July 7, 2015

When Family Moves Far From Home

When Family Moves Far From Home
Yesterday was an emotional day for me. My son and his family left to move almost 1400 miles away. They won't be back for at least 3 years. The journey is too difficult for me physically, and with 4 young children it would be costly for them to come home, so it will be a long time before I see them again. 

My own sadness paled when I started to think about our ancestors who made such journeys - some even further away - in the days before we had the Internet, Skype, Facetime, Facebook and all manner of instant communication.

Suddenly I understood the anguish that my great-grandmother must have felt when 5 of her 6 grown children left England in the first decade of the 20th century to settle in Canada and Australia. I put myself in her place and shuddered to think of how she felt, knowing she would quite likely not see for many years, if at all. She did make two trips to Canada to visit over the space of 30 years but how dreadful it would have been to not see her grandchildren grow up or hear her own children's voices over those years.

And in earlier years, such as when my ancestors left Ireland in 1846 to escape the Famine Years, it must have been heart-breaking to see their children and grandchildren sail off to N. America, knowing they would never see them again. 

As we said our goodbyes yesterday, we were all dry-eyed until my 10 year old grandson hugged me, would not let go, and began to sob. I felt my heart breaking and I started crying too. My daughter-in-law wiped away tears and we all had one last hug. My grandchildren's little hands waved out the car window as they drove down our driveway. 

I take comfort in knowing that they are only a moment away by phone or the internet. I am also happy for them as they begin a new adventure. But my heart goes out to my long-dead ancestors who must have grieved for years for their children so far from home.


Lisa Rance said...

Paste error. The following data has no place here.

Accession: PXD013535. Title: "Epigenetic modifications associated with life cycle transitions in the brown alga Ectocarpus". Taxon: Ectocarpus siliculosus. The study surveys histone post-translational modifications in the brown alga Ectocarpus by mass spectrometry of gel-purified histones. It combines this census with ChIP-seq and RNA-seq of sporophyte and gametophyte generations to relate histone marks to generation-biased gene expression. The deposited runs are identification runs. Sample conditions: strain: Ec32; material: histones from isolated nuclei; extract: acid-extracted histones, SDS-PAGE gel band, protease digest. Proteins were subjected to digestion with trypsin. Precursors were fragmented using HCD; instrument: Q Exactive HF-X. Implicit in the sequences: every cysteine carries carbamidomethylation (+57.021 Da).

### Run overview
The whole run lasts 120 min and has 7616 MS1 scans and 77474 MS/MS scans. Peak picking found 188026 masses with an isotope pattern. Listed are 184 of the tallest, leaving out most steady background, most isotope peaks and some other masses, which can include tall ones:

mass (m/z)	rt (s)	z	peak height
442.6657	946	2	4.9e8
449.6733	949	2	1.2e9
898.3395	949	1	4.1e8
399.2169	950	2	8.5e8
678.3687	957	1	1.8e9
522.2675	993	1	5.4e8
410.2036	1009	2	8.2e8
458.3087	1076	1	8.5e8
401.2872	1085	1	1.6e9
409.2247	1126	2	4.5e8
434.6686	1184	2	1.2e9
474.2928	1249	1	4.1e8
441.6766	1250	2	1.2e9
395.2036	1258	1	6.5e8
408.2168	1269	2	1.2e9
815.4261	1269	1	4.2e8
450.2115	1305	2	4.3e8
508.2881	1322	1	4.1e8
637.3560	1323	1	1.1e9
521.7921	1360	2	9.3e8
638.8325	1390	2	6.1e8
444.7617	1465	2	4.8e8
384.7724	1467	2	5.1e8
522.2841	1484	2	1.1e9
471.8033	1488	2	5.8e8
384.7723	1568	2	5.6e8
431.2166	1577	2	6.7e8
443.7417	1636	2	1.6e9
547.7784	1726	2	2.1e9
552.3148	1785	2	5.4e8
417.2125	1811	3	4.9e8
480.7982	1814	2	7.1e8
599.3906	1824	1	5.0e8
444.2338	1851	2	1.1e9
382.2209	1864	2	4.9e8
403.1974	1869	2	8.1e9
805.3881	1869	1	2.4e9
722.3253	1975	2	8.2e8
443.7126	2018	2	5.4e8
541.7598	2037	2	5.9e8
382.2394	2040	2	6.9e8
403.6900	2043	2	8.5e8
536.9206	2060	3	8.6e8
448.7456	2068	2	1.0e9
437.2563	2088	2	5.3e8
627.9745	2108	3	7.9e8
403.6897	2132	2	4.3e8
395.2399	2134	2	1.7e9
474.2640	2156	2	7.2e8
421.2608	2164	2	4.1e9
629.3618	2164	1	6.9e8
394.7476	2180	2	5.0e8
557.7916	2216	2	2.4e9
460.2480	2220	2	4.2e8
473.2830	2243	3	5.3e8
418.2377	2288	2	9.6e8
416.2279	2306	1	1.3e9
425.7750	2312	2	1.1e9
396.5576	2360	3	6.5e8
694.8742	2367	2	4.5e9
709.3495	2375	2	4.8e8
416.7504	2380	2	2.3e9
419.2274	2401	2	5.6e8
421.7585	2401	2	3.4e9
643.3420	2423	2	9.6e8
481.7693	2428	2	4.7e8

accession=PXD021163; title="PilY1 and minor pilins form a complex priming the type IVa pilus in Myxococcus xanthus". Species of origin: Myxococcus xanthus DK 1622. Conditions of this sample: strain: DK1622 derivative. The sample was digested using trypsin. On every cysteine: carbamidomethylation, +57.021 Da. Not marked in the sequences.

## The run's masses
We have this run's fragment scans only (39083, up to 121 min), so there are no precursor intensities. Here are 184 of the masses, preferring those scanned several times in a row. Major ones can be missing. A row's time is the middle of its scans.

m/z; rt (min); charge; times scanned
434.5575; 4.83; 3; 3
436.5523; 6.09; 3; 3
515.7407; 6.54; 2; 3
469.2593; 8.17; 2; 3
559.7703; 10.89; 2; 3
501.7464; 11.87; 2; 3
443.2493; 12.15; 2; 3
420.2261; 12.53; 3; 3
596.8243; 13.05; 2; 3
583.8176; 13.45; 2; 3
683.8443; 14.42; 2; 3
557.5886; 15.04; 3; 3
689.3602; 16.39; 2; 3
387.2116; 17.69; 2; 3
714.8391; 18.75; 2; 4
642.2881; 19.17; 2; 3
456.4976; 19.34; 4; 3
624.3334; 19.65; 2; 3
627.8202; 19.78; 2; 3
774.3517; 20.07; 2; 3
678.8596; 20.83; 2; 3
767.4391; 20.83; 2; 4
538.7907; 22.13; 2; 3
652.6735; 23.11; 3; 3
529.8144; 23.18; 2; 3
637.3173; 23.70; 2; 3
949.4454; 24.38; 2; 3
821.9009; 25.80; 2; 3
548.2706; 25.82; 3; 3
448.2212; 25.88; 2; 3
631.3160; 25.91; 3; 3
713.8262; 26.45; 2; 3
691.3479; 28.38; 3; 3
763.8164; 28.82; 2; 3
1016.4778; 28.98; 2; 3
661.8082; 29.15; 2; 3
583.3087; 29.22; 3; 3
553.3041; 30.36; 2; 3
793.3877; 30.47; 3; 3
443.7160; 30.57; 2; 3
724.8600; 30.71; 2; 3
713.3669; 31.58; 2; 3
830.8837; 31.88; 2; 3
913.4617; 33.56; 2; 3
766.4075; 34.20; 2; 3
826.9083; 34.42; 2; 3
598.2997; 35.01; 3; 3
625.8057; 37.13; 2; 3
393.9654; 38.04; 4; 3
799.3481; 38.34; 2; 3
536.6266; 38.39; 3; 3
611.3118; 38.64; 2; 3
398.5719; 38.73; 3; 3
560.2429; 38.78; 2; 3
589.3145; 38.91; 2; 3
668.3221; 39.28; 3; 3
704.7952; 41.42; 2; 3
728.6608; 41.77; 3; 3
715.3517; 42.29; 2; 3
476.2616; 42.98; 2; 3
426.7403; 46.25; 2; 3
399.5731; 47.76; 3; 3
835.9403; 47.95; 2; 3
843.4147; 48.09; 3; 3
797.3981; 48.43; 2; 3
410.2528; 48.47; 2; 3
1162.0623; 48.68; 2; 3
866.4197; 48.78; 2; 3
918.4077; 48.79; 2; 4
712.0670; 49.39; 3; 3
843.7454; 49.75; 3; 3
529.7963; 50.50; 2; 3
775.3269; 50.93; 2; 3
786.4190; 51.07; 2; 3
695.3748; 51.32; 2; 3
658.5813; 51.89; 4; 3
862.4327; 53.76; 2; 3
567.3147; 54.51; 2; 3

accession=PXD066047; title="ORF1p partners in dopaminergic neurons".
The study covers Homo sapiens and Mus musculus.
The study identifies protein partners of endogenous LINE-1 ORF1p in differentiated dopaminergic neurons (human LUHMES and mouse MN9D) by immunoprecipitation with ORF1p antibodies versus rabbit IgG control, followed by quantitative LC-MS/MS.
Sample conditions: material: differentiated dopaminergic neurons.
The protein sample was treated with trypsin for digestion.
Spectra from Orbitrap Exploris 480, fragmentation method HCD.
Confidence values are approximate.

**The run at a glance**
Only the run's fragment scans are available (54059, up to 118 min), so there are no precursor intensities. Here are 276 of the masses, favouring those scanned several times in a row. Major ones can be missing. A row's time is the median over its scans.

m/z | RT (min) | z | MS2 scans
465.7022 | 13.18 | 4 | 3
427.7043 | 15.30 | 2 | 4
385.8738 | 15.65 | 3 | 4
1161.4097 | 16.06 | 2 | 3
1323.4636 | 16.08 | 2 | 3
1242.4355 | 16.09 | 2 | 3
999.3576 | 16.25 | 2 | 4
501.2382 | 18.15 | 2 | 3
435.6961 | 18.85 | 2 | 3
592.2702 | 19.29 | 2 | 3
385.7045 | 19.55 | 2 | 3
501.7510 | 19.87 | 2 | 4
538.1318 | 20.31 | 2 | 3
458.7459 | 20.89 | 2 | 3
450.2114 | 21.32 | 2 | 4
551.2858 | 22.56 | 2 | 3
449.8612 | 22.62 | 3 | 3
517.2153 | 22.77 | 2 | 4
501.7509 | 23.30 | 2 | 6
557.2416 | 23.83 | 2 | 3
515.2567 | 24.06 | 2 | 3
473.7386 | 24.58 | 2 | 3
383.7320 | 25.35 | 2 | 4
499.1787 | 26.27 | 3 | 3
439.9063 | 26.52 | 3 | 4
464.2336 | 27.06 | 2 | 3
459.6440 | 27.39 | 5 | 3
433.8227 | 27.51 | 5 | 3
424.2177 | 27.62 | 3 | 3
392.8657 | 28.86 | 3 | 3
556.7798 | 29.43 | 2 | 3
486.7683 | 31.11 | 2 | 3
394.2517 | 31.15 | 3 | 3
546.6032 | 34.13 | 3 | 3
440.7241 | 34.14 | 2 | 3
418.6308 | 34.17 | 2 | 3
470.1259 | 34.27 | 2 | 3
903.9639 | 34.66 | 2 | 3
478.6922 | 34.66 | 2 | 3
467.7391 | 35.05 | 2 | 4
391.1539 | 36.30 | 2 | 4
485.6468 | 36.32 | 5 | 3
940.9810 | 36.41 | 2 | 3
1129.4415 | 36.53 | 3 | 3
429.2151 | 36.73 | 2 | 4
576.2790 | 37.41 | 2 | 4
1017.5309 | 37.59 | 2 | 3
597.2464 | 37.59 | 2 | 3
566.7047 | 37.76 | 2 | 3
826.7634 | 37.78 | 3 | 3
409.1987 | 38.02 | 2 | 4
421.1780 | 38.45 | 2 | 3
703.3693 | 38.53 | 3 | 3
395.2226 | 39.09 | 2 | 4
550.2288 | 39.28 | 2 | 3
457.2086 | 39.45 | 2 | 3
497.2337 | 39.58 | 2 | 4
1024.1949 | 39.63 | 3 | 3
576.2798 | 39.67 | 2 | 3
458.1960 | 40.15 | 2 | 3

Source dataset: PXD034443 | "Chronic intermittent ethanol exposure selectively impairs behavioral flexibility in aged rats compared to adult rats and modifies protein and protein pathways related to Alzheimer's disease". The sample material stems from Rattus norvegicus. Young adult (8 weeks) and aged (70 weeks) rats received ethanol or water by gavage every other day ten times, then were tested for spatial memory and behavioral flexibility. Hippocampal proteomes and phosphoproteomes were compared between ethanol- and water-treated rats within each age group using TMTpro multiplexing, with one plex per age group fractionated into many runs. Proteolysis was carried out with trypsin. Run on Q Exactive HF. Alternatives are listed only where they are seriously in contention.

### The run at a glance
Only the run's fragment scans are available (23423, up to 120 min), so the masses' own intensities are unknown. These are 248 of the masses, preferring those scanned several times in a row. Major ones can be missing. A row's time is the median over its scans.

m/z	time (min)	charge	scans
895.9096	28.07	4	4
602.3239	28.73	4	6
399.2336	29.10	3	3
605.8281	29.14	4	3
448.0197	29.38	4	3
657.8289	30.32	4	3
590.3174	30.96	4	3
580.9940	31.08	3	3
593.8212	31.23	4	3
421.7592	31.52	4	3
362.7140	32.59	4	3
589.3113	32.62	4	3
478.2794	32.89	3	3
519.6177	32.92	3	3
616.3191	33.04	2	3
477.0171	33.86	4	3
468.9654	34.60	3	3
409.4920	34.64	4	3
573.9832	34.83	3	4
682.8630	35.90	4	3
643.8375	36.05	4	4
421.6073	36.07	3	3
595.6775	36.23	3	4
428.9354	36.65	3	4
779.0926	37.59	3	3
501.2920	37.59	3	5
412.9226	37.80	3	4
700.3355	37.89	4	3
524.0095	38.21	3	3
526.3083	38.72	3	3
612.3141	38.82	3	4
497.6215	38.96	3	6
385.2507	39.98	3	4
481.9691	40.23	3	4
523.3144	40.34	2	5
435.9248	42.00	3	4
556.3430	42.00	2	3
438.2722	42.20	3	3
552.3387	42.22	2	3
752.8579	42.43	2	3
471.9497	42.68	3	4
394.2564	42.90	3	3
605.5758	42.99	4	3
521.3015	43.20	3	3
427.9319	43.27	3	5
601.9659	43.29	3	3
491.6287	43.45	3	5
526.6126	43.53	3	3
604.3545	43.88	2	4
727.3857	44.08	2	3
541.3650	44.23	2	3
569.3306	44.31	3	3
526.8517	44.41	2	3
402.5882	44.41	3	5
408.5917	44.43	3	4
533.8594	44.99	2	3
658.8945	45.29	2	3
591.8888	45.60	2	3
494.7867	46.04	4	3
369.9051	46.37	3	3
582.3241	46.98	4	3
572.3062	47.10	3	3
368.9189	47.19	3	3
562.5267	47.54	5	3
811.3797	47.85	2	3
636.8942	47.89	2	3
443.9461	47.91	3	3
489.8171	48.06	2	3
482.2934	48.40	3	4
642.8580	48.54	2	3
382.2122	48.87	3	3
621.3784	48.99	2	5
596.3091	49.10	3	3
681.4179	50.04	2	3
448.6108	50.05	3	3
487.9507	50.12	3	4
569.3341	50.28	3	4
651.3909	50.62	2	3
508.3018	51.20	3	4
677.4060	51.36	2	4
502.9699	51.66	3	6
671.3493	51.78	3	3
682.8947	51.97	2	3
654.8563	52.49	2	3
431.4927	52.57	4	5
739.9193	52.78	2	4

Here is actor Liam Neeson's narration of the account of an 1866 Irish parting. Best wishes to your son and family, Lorine.

Winter's Crossing

Midge Frazel said...

That's very hard. I kept thinking about my grandsons when you posted this photo yesterday. I have a lot of ancestors who came to America from England and Scotland and never returned. I'm so glad you are a big computer user. We are so lucky to have good communication. Chin, up.

Nancy L. said...

Lorraine, I feel your pain. My son moved his family 2,200 miles eight years ago. I think I cried for 3 months. We only have two grandsons, so they do make the trip every once in a while. We have always visited them in Atlanta every year until this year. It is difficult for me to travel now. Thank goodness for phones and the internet. Ask them to take pictures at school events also check the web site for the schools. Often times pictures are posted. The hurt eases over time, hang in there.

Anne Faulkner said...

Wow. I feel your pain - my son, daughter-in-law and two granddaughters are leaving for their new home 1200 miles away on Monday - I have been crying off and on for weeks - it was a sudden decision, but he was offered a job opportunity he could not pass up. He is my only and I always imagined being involved in my grandchildren's lives. I'm lost right now. Long distance hugs to you - wish there was a support group for left behind grandparents ....

Anonymous said...

Wow! Lisa, that narration is one of the most heartbreaking things I've ever heard. Thanks for posting the link. It really brings home the kind of scene I suspect my Irish ancestors (mid-century immigrants of the 1800s) were quite familiar with. And no doubt applies to those left behind in every country where the young folk had to leave home in order to have any kind of life at all.